All through Isabella “Izzy” Zubrod’s volleyball life, she has always been overshadowed by teammates.
For six years — throughout the club volleyball circuit and three years at Emerald Ridge High — it was more about Jenna Mullen (Portland State), Audrey Saelens (Bellevue College), Jessica Davis (Colorado-Colorado Springs) and then Ashley Wesenberg (Utah State).
All her superstar teammates were hitters, and it was Zubrod’s job to set them up. But after one season with Pacific Lutheran University, it’s now Zubrod’s time to shine. This past season, her first with the Lutes, Zubrod, now a hybrid hitter/setter, finished second on the team in kills (162) and third in assists (101) while PLU went 13-11 overall and 11-5 in Northwest Conference play.
“Preparing for a game as a hitter is not the same as preparing for one as a setter,” said Zubrod, the only player on PLU to reach triple figures in both kills and assists last season. “It’s way different. You have to know where you need to be along the net to get the point. I never knew how much work went into hitting.”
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Preparing for a game as a hitter is not the same as preparing for one as a setter. It’s way different. You have to know where you need to be along the net to get the point. I never knew how much work went into hitting.
As a setter, Zubrod never cared for the attention as long as her team got the point and ultimately the victory in the end. It was a philosophy that led the Jaguars to their first Class 4A state championship game her senior year.
“The thing about volleyball is we have limited scholarship opportunities,” Zubrod said. “If a team already has a setter, they don’t need a setter. It’s not like a hitting position where we’ll take the extra outside hitter. There’s just isn’t a need for three setters.”
But Zubrod was like a magician on the court, pulling out digs and setting up no-look passes that gave her hitters chances for kills. In high school, Zubrod routinely finished with 25-plus assists a game, and would often find herself crossing 30 assists with the talent ER deployed.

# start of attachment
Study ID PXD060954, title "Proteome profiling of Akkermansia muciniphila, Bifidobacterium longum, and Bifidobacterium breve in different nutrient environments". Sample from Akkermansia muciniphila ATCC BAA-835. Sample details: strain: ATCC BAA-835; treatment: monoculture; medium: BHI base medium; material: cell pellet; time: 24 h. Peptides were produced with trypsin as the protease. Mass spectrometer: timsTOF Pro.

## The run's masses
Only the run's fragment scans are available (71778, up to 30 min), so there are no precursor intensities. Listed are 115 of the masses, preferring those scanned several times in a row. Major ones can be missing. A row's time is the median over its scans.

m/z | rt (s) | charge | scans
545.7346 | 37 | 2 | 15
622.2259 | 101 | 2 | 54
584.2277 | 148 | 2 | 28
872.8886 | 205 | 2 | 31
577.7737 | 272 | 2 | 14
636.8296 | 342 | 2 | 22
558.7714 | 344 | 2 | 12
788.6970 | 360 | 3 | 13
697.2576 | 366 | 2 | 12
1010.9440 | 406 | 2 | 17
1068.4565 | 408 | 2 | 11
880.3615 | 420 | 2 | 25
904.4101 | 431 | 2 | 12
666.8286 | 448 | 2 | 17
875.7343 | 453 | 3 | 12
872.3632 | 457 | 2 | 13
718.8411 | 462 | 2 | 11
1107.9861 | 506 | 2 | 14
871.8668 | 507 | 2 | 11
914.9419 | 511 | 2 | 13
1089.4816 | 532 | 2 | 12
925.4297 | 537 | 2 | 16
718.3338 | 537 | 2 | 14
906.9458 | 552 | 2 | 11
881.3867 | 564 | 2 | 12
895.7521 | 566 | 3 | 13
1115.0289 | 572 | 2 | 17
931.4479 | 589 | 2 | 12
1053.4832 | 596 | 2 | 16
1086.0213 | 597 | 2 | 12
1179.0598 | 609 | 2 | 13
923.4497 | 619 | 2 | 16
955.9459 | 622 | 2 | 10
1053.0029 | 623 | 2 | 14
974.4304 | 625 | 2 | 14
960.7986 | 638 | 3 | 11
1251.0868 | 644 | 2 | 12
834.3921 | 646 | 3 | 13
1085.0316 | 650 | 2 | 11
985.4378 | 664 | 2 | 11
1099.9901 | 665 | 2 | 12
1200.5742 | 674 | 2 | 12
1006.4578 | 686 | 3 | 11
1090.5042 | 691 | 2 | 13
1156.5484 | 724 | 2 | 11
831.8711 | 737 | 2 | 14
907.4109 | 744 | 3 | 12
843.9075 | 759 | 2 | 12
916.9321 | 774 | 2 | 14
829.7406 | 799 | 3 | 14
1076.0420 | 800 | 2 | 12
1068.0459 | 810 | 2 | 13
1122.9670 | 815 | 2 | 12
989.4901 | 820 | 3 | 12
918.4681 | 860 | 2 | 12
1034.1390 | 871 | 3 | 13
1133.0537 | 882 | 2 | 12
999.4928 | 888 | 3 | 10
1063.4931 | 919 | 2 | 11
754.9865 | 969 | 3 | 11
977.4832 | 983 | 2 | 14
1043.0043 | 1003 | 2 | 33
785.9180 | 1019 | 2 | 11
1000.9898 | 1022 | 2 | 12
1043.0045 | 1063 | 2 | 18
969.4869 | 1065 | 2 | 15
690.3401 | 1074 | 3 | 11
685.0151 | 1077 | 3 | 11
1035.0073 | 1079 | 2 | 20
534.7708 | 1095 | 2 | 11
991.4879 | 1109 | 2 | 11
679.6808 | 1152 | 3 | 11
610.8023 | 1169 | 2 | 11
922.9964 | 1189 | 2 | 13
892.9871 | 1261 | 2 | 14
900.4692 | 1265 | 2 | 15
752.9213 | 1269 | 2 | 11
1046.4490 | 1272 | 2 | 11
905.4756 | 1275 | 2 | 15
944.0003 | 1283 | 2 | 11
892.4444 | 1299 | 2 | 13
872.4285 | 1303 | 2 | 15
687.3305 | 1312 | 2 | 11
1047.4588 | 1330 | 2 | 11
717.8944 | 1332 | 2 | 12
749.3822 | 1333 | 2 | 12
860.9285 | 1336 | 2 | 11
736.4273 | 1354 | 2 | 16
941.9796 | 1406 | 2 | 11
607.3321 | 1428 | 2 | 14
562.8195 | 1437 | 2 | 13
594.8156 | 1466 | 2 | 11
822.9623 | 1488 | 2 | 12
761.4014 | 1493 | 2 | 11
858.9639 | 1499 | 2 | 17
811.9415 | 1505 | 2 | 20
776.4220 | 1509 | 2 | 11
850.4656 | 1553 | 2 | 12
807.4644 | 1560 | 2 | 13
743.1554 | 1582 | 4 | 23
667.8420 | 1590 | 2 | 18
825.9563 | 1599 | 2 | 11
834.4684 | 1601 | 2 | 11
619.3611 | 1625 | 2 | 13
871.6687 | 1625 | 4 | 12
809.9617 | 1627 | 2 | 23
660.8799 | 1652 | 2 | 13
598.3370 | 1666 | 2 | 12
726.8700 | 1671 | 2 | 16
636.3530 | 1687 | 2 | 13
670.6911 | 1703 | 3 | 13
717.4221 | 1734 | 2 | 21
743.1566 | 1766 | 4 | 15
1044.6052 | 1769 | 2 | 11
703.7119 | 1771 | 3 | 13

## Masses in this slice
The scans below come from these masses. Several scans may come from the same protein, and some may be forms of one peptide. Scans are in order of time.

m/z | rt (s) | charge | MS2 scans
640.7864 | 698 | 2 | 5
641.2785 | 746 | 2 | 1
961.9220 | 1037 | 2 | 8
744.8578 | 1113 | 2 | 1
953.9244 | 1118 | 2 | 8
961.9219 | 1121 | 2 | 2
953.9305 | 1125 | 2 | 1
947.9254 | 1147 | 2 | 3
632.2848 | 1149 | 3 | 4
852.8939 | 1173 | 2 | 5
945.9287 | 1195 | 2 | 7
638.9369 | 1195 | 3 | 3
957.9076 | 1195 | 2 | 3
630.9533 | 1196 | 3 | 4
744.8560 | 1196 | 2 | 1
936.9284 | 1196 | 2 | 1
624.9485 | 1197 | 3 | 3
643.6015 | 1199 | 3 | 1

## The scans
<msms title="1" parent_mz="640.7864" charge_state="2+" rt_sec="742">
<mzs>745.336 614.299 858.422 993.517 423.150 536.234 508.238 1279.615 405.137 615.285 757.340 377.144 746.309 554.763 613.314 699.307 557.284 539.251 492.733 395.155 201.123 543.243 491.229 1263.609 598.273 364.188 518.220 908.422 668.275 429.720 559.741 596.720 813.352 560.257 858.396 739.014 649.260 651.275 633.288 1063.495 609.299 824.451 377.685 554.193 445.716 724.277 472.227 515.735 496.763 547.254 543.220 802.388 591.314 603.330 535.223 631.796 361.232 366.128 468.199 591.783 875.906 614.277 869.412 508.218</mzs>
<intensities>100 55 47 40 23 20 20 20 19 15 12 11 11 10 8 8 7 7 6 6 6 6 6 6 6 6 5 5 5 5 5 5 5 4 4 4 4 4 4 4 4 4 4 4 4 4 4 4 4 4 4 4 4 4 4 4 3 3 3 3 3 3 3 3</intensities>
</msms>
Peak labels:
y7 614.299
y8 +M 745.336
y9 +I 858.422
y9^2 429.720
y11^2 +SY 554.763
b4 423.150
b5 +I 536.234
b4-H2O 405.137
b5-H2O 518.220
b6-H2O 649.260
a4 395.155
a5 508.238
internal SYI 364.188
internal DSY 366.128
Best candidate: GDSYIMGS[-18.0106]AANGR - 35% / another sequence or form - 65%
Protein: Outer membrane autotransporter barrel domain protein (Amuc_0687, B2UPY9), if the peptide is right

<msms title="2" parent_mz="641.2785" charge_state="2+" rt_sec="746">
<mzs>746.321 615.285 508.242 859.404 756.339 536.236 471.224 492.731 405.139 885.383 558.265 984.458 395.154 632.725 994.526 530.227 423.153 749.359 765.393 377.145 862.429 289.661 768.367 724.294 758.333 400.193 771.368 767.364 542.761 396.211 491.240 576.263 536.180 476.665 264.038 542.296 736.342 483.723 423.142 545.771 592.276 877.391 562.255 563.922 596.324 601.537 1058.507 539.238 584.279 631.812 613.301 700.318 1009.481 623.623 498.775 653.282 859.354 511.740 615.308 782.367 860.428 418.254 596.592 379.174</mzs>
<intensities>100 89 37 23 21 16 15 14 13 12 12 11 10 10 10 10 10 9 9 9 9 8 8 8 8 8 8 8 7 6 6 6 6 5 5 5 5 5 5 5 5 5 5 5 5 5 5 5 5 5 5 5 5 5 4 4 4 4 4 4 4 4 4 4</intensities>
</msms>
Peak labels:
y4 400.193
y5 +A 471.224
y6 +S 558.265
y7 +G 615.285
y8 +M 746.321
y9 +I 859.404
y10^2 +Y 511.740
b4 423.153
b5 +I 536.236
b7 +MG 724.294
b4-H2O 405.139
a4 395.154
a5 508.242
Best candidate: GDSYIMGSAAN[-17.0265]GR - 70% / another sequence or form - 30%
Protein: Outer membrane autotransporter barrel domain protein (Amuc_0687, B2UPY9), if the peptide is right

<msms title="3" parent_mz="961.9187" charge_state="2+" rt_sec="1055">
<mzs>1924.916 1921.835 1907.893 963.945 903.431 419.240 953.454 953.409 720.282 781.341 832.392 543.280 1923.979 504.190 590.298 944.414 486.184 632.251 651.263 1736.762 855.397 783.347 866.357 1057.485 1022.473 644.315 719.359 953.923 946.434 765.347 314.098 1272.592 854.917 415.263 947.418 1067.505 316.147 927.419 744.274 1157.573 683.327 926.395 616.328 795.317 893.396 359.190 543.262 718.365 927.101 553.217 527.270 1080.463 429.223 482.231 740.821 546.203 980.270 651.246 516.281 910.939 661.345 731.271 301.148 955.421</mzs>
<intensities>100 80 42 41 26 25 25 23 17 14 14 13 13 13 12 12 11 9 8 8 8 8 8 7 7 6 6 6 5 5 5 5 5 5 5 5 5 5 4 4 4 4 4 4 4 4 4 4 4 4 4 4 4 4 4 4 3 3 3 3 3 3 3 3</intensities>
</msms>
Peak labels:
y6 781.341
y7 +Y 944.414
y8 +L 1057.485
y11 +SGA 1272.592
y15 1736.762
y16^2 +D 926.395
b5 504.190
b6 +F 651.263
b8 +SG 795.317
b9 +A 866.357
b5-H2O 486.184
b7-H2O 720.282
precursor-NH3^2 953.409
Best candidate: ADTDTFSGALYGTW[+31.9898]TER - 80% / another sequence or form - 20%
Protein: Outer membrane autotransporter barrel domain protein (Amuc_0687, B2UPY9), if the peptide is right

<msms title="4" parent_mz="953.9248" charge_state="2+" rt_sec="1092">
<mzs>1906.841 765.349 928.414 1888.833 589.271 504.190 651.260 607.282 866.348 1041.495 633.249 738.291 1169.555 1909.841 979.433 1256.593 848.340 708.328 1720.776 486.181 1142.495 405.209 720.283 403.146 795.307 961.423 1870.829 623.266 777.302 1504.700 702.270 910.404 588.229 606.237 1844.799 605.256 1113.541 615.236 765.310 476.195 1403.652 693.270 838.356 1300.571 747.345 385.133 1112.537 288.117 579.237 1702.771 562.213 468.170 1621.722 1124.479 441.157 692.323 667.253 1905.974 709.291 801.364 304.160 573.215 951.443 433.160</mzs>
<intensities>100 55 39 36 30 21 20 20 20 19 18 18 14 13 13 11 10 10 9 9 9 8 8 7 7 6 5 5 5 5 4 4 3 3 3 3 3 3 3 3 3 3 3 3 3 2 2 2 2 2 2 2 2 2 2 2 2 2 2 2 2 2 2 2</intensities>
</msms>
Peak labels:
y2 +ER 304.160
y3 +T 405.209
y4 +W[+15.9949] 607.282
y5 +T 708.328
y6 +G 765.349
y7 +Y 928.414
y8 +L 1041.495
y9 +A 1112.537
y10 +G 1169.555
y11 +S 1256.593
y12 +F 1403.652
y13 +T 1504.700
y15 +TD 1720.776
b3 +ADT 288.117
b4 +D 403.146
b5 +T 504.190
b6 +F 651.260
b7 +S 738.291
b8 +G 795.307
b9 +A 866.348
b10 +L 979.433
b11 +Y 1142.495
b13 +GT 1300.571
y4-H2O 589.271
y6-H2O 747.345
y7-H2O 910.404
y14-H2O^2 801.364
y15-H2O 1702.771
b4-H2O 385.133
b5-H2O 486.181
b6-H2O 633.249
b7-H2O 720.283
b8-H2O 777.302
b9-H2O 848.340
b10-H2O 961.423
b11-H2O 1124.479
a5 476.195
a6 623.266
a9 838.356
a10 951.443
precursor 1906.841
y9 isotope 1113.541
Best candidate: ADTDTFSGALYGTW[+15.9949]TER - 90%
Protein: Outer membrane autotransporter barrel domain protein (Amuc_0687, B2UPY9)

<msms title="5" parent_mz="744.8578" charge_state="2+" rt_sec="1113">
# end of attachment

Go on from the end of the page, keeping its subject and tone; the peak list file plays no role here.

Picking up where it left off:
But that front-line talent often overshadowed the talent and performance of Zubrod during her high school career, and when it came to sign, the only offer she received was from Bellevue College.
“I was living up there with Audrey (Saelens), but I decided that I wanted to come back to a school where I could also stay at home,” Zubrod said. “I feel fortunate that PLU had a spot open for me.”
After only one year with Bellevue, Zubrod jumped at the chance to return home as PLU and coach Kevin Aoki, who knew Zubrod when she attended Bethel Middle School.
“When she first came in, we thought we were going to have a setter. We were surprised what she could offer us after that first practice,” said Aoki, who wanted to find a spot for Zubrod as a setter even though the Lutes already had Kiana Calles and Madi Collier in place at the position.
“All I ever known of her was as a setter; she was a setter in high school and she set for Bellevue,” Aoki added. “It’s nice when you can see how much a person has grown since then.”
All I ever known of her was as a setter; she was a setter in high school and she set for Bellevue. It’s nice when you can see how much a person has grown since then.
PLU coach Kevin Aoki
After one practice with the Lutes, Aoki and assistants Tim Templin and Sarah Halverson instantly knew they had a gem on their hands. From that moment on, the PLU staff put Zubrod through hitting clinicson her way to entering the starting lineup.
“They told me all I needed to think about was hitting,” Zubrod said. “For the rest of August, all I did was work on hitting.”
The move paid off in spades as Zubrod became one of the most reliable players on the team who often was clutch in big situations.
“We now know having Izzy on the right side, we can pass her the ball when one of our setters goes out,” Aoki said. “Now our setters can run an offense instead of just setting the ball from the outside. Most teams do not have that luxury.”
And when the Lutes needed to finish off a set, Zubrod was nothing but clutch for PLU, another luxury Aoki said most teams just cannot find.
“She understands the game from everyone’s perspective,” Aoki added. “Not many can see what the setters are seeing and what the hitters are seeing.”